A number of mosques across the UK have appealed to worshippers at Friday prayers to co-operate with the police in the fight against terrorism. The Muslim Council of Britain (MCB) urged imams to make the appeal but some are thought to be angry their religion has been linked with terrorism. Meanwhile, police are questioning a ninth man following anti-terror raids in the South East. Tony Blair welcomed the appeal and said new anti-terror laws could be drawn up. At Regent’s Park Mosque, the largest in the country, spokesman Abdesselam Daoud said although the MCB’s letter would not be read out in full, its sentiments and concerns would be reflected in the day’s sermon. “It’s not practical to read a letter to a large audience but the sermon will focus on concerns of brotherhood and security of the community,” he said. But as several thousand prayer-goers left the London mosque, fringe radical group Al Muhajiroun staged a protest and burning of the union flag. The overwhelming majority ignored the protest, while some of the prayer-goers shouted abuse at the radicals. Others complained that the media at the scene were hyping the situation. During his Downing Street briefing to press on Thursday, Mr Blair indicated identity cards would be brought in soon and further anti-terrorist legislation was being drawn up. The MCB drew up a letter to mosques in the wake of the Madrid bombings, although news of its unprecedented step came at the same time as the raids in the South East, which led to the seizure of half a ton of fertiliser used in bombings. Police have until Saturday to question the first eight men – thought to be Britons of Pakistani descent – arrested over an alleged bomb plot. The latest man to be arrested was a 27-year-old Briton held in Crawley, West Sussex – the fourth in the town. He was held on Thursday evening on suspicion of being concerned in the commission, preparation or instigation of acts of terrorism. A man has also been detained by police in Canada in connection with alleged terrorist offences in London, although police have not indicated whether the arrest is linked to the British raids. Mohammed Momin Khawaja is due to appear via video link before a court in Ottawa on Friday. ‘Major crisis’ The Muslim Council of Britain said there had been an “overwhelmingly positive” reaction to its calls for mosques to help in the fight against terror. And it dismissed the comments of Sheikh Omar Bakri Muhammad, a cleric who on Thursday said the MCB was being unfair and advised Muslims not to co-operate. MCB general secretary Iqbal Sacranie said: “The message that is going out is not in any way associating mosques with terrorism.” Speaking on the BBC Radio 4 Today programme, he said: “Mosques are an important institution in the country. “The imams and chairmen and secretaries are playing a very important role in society. “We are facing a major crisis in the country and world over. We have to exercise our duty, an Islamic duty, which is to convey the message to the community that they have responsibilities as well.” As well as Friday’s sermons, booklets are being printed that will remind Muslims of their obligation to help safeguard Britain’s security.
By Arthur Neslen in London A controversial letter sent out by the Muslim Council of Britain to more than 1000 mosques has split the country’s Muslim community, with some communal leaders saying it will increase Islamophobia. The letter urges congregations to report any suspicions they might have about other worshippers to the police. “Islam categorically forbids violence and killing of innocents, let alone indulging in violence which can cause death and mayhem,” it says. “We therefore urge you to observe the utmost vigilance against any mischievous or criminal elements from infiltrating the community and provoking any unlawful activity.” The MCB’s appeal to the UK’s two million Muslims will be made through imams, chairmen and secretaries of mosques. Hundreds of thousands of booklets will also be sent out. But Masoud Shadjareh, chairman of the Islamic Human Rights Commission, told Aljazeera.net that the letter’s assumptions are false. “As Muslims, we need to challenge stereotyping and injustices, rather than becoming party to them,” he said. “I’m not questioning the MCB’s intentions but it seems that they are reacting without thinking. “I know that they have been put under a lot of pressure but this sort of action is pointless, reactionary and actually creates the very Islamophobia that we are trying to fight. I can’t put it more strongly than that.” Number of arrests Iqbal Sacranie, the director of the Muslim Council of Britain, dismissed the charge as “utterly nonsensical”. “The only response some elements have to a positive and constructive initiative is to try to undermine it,” he told Aljazeera.net. “How can this letter be Islamophobic? “It is facing the reality that there are a large number of arrests taking place in the community. Although, by the grace of God, most are released without charge, some are convicted. One Muslim conviction is one too many.” In fact there have been two Muslim convictions for terrorism offences since the September 11 attacks. But there have also been more than 500 arrests and a dramatic shift in police “stop and search” policies. Last year, police made 32,100 searches under the Terrorism Act, an increase of 30,000 on the figure for 2000. Community leaders say that the vast majority of those targeted have been young Muslims. Not unexpected For Abd al-Bari Atwan, the influential editor of the al-Quds newspaper, the MCB’s decision was not unexpected. “The Muslim community in Britain is facing a critical time because the media have launched a hate campaign against them since the Madrid bombings,” he told Aljazeera.net. “Every Muslim is now a suspect and everyone is being watched by the police and intelligence services in one way or another.” The controversy over the MCB letter closely followed the arrest of eight British Muslims on Monday, for their part in an alleged al-Qaida bomb plot. On Wednesday a judge granted police a further three days to question the men. Police said that half a ton of ammonium nitrate, a fertiliser?that can be used to make explosives, was recovered during the operation. Dr Sacranie denied that the MCB’s letter was a panic response to subsequent media headlines such as the Daily Telegraph’s “Islamic bomb attack foiled” which proved offensive to so many in the Muslim community. “This initiative is part of our long-term action plan,” he said. “We feel the pressure day in and day out to do something for the community and for the country.” “To talk about ‘Islamic terrorism’ is a contradiction in terms, as Islam is a religion of humanity that utterly and totally condemns acts of violence and terrorism. Yet we are the only community that is being linked with terrorists.” But he singled out extremist groups such as al-Muhajiroun, for targeting alienated Muslim youths. “Within our community, there are elements who try to create hatred against people of other faiths,” he said. “We are telling the youth we share their concerns about the atrocities being committed in Palestine but it is unacceptable to use violent means in the UK.” ‘No platform’ Shortly after the letter was released, the UK’s National Union of Students moved to “no platform” or ban al-Muhajiroun, the Muslim Public Affairs Committee and Hizb al-Tahrir from speaking at any campus in the country. The three groups have been associated with anti-Semitic propaganda. But Atwan said al-Muhajiroun were “a very small group and a tabloid creation,” while Usama Saeed of the Muslim Association of Britain described them as “an empty drum, they make a lot of noise, but in reality there is nothing much happening there.” Saeed told Aljazeera.net that he did not know whether the MCB letter would have a positive effect on the press hysteria. “There has to be vigilance in the community,” he said, “But we also have to have the same rights and responsibilities as everyone else.” “I have never seen any terrorists recruiting or organising in mosques. If someone told me to weed these people out, I wouldn’t know where to start. What is needed is a debate about the root cause of terrorism, which is our country’s foreign policy.” The row over the letter, he added, was being taken out of context by the press. One story the British media did not report the week before the alleged al-Qaida bomb ring was smashed, was cited by many Muslim leaders as an example of the animus they are now facing. A 17-year-old Muslim girl was kidnapped in Ilford, East London by a Christian fundamentalist who slashed a crucifix into her upper arms and side and tried to force her to recite the holy trinity. When she refused, he repeatedly told her that “Christianity is the right religion” and slashed her every time he did so. However, the tabloids did at least turn their attention to Ilford the following week. It was the home town of one of the alleged al-Qaida bombers.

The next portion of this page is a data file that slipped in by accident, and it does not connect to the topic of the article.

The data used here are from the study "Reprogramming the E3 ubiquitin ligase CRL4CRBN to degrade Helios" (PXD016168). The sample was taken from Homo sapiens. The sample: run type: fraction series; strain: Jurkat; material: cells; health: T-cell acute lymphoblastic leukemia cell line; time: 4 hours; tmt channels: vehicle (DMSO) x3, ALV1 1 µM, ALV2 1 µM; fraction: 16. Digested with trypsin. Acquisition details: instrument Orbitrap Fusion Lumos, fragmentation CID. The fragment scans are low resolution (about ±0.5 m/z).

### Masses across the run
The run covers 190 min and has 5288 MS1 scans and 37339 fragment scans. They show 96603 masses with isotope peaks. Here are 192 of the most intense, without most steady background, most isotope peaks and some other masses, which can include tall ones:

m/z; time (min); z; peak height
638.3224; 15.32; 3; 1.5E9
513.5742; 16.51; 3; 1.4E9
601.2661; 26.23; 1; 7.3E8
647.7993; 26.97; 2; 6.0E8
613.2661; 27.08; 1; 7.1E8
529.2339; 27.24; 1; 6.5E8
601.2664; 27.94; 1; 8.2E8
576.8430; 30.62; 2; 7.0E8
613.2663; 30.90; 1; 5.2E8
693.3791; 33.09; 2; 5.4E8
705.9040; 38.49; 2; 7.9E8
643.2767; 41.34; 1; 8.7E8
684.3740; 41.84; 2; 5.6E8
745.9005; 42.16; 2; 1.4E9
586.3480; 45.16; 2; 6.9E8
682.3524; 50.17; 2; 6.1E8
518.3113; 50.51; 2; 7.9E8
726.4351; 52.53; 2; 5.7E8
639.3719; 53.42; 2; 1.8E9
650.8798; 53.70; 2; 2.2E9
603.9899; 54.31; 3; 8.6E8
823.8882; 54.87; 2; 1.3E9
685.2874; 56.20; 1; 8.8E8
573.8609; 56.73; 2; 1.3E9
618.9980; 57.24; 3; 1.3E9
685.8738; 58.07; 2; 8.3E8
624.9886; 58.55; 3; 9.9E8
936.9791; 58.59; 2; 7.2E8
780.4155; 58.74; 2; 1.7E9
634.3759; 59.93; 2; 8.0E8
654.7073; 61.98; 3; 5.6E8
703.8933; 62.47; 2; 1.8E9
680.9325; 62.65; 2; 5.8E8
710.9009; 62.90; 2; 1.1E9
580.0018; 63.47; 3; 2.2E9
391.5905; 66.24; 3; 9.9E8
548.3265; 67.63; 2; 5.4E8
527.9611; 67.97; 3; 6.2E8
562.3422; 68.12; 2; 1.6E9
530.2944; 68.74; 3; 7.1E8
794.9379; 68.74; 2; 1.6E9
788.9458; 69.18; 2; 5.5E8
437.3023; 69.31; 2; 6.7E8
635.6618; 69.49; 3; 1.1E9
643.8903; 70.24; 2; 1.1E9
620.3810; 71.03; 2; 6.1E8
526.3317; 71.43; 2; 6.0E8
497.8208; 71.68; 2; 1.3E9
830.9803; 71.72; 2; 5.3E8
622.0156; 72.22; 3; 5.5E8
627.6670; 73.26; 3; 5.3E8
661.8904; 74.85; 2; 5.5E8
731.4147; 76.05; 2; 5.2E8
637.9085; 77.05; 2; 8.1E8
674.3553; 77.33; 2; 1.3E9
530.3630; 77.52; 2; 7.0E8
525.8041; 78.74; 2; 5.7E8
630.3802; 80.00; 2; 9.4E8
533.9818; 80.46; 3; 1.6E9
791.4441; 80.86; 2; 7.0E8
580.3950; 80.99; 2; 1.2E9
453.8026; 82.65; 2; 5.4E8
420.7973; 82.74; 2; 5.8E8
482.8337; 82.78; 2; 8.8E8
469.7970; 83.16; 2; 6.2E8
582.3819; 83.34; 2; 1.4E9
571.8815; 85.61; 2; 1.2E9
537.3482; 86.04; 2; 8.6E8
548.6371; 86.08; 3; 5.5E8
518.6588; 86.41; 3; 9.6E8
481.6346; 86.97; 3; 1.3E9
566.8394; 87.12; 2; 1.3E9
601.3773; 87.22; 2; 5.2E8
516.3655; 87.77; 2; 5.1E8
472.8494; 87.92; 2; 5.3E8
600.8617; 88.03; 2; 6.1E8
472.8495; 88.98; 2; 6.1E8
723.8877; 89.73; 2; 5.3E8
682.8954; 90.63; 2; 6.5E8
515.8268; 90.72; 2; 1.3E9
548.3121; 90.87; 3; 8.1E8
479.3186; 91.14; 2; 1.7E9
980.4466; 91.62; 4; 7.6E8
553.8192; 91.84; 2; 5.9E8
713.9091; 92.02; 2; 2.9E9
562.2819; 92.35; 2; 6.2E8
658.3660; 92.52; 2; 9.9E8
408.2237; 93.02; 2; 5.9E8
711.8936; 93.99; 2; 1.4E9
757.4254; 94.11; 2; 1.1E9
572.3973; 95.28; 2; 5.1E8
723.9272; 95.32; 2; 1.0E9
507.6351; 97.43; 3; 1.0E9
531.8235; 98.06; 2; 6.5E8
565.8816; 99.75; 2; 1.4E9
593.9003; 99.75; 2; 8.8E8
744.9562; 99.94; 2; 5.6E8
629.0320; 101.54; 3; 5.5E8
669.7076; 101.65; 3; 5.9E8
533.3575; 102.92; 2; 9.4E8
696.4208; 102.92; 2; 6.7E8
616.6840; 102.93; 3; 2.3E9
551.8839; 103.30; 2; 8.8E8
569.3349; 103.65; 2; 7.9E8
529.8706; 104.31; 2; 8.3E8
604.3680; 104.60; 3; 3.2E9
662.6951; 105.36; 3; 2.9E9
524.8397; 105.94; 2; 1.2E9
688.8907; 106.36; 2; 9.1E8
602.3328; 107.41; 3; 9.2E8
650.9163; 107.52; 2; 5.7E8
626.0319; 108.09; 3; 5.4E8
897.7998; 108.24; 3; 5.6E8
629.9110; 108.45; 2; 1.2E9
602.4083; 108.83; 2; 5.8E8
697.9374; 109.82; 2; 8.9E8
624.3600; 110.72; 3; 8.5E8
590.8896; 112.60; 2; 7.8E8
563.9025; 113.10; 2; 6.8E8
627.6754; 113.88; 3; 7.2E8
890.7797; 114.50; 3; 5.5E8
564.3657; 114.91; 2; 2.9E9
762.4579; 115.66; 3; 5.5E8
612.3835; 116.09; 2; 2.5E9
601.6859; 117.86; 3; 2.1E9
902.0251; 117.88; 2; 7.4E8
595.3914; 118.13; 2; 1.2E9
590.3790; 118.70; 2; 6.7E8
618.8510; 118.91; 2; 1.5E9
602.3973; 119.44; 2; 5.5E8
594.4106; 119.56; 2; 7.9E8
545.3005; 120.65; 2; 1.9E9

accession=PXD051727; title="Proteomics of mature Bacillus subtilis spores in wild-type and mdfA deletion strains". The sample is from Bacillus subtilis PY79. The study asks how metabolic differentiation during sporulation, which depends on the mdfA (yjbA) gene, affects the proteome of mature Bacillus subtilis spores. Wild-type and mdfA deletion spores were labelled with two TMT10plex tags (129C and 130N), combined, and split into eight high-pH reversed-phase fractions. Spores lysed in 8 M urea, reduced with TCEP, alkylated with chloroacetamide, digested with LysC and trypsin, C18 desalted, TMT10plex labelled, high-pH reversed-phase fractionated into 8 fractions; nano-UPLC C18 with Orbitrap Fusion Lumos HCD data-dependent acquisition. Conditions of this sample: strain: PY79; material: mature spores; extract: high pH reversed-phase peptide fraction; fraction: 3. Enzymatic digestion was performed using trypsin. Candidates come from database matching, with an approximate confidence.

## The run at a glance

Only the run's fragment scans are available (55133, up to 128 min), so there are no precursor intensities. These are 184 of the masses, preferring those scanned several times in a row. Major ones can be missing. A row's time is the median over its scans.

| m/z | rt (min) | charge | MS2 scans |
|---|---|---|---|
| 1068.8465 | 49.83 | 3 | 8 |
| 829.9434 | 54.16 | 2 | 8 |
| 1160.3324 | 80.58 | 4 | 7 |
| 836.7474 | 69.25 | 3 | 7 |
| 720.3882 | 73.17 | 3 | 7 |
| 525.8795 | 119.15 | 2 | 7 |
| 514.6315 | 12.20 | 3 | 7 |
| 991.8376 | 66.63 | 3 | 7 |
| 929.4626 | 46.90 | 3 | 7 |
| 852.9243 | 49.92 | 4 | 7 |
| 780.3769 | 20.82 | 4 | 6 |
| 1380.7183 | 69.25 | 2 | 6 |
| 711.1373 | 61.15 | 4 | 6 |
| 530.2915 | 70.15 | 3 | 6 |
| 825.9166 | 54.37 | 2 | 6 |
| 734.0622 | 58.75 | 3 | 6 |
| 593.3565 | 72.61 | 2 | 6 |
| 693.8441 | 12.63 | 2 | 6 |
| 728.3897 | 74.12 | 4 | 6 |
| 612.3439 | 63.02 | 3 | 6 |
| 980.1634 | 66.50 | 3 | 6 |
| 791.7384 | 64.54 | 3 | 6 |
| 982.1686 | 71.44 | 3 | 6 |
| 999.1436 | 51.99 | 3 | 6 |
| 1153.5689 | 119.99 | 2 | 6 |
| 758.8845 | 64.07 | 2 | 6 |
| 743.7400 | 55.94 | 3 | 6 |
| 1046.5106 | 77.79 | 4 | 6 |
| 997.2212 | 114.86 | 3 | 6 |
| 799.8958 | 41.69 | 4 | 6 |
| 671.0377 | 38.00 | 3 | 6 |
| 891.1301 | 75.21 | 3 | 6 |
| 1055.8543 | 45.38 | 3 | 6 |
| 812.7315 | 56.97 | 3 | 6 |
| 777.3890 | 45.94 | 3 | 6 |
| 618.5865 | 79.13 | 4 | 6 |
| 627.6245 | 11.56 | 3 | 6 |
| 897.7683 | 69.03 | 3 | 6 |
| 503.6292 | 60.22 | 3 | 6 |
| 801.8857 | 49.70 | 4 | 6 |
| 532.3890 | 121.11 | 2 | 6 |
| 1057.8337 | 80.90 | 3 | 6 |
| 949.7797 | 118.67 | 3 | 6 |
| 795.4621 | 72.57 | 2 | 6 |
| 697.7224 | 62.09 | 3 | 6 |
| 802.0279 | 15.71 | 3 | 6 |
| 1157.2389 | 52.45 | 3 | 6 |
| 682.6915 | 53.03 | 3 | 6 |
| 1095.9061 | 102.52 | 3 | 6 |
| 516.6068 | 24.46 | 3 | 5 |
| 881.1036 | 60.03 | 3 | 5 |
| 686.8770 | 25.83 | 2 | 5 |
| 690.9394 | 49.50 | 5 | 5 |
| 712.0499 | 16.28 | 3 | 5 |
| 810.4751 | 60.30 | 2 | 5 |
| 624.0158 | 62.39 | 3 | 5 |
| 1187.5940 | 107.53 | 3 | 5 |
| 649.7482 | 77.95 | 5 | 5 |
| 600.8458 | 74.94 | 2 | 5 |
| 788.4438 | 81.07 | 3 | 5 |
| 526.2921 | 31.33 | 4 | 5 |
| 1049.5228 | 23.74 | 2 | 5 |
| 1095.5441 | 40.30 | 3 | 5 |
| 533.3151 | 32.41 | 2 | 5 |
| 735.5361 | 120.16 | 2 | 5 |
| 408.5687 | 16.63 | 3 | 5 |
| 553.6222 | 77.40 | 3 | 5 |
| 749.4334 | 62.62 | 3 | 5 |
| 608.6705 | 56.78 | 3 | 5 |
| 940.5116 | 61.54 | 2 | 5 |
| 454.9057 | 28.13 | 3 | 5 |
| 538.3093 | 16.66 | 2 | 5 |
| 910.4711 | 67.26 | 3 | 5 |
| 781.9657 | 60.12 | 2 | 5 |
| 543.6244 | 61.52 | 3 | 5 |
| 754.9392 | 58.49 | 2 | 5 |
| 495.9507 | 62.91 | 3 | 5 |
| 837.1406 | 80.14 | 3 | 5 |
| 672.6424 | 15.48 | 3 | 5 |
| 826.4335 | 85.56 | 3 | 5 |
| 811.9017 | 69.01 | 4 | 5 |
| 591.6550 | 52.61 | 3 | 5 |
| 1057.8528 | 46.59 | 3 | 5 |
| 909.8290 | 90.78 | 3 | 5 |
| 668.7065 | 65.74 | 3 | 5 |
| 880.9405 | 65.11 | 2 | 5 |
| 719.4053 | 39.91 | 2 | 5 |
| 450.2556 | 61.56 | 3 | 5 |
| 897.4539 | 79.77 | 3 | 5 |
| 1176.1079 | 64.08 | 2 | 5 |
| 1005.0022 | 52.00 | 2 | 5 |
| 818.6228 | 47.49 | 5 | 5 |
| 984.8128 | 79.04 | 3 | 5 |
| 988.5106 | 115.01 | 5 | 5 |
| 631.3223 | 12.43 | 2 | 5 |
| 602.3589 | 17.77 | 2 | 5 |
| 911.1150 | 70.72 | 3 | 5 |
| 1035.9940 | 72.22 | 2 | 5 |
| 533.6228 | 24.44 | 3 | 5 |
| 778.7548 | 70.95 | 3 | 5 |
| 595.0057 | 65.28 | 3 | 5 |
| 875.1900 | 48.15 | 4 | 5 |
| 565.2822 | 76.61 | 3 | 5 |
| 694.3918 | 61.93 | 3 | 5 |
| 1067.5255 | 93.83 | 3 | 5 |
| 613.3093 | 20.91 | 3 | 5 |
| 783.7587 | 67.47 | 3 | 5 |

One of the men suspected of organising the 11 March bomb attacks in Madrid was carrying a false Belgian passport.Citing Spanish sources close to the investigation, Belgian press agency Belga said Jamal Ahmidan, a Morrocan also also known as ‘The Chinaman’, used his fake Belgian identity document to hire a house near to Madrid where he and his accomplices made the bombs used in the fatal train attacks. The Spanish Judge in charge of the investigation, Juan Del Omo, said that Ahmidan was “directly linked to the other suspects who actually placed the bombs that destroyed the trains.” Fake or stolen Belgian passports have figured in a worrying number of terror-related incidents in recent years.The two suicide bombers who posed as TV journalists in order to kill Afghan leader Ahmad Masoud in September 2001 were both carrying Belgian passports. And several other terror suspects have also been arrested in possesion of Belgian ID.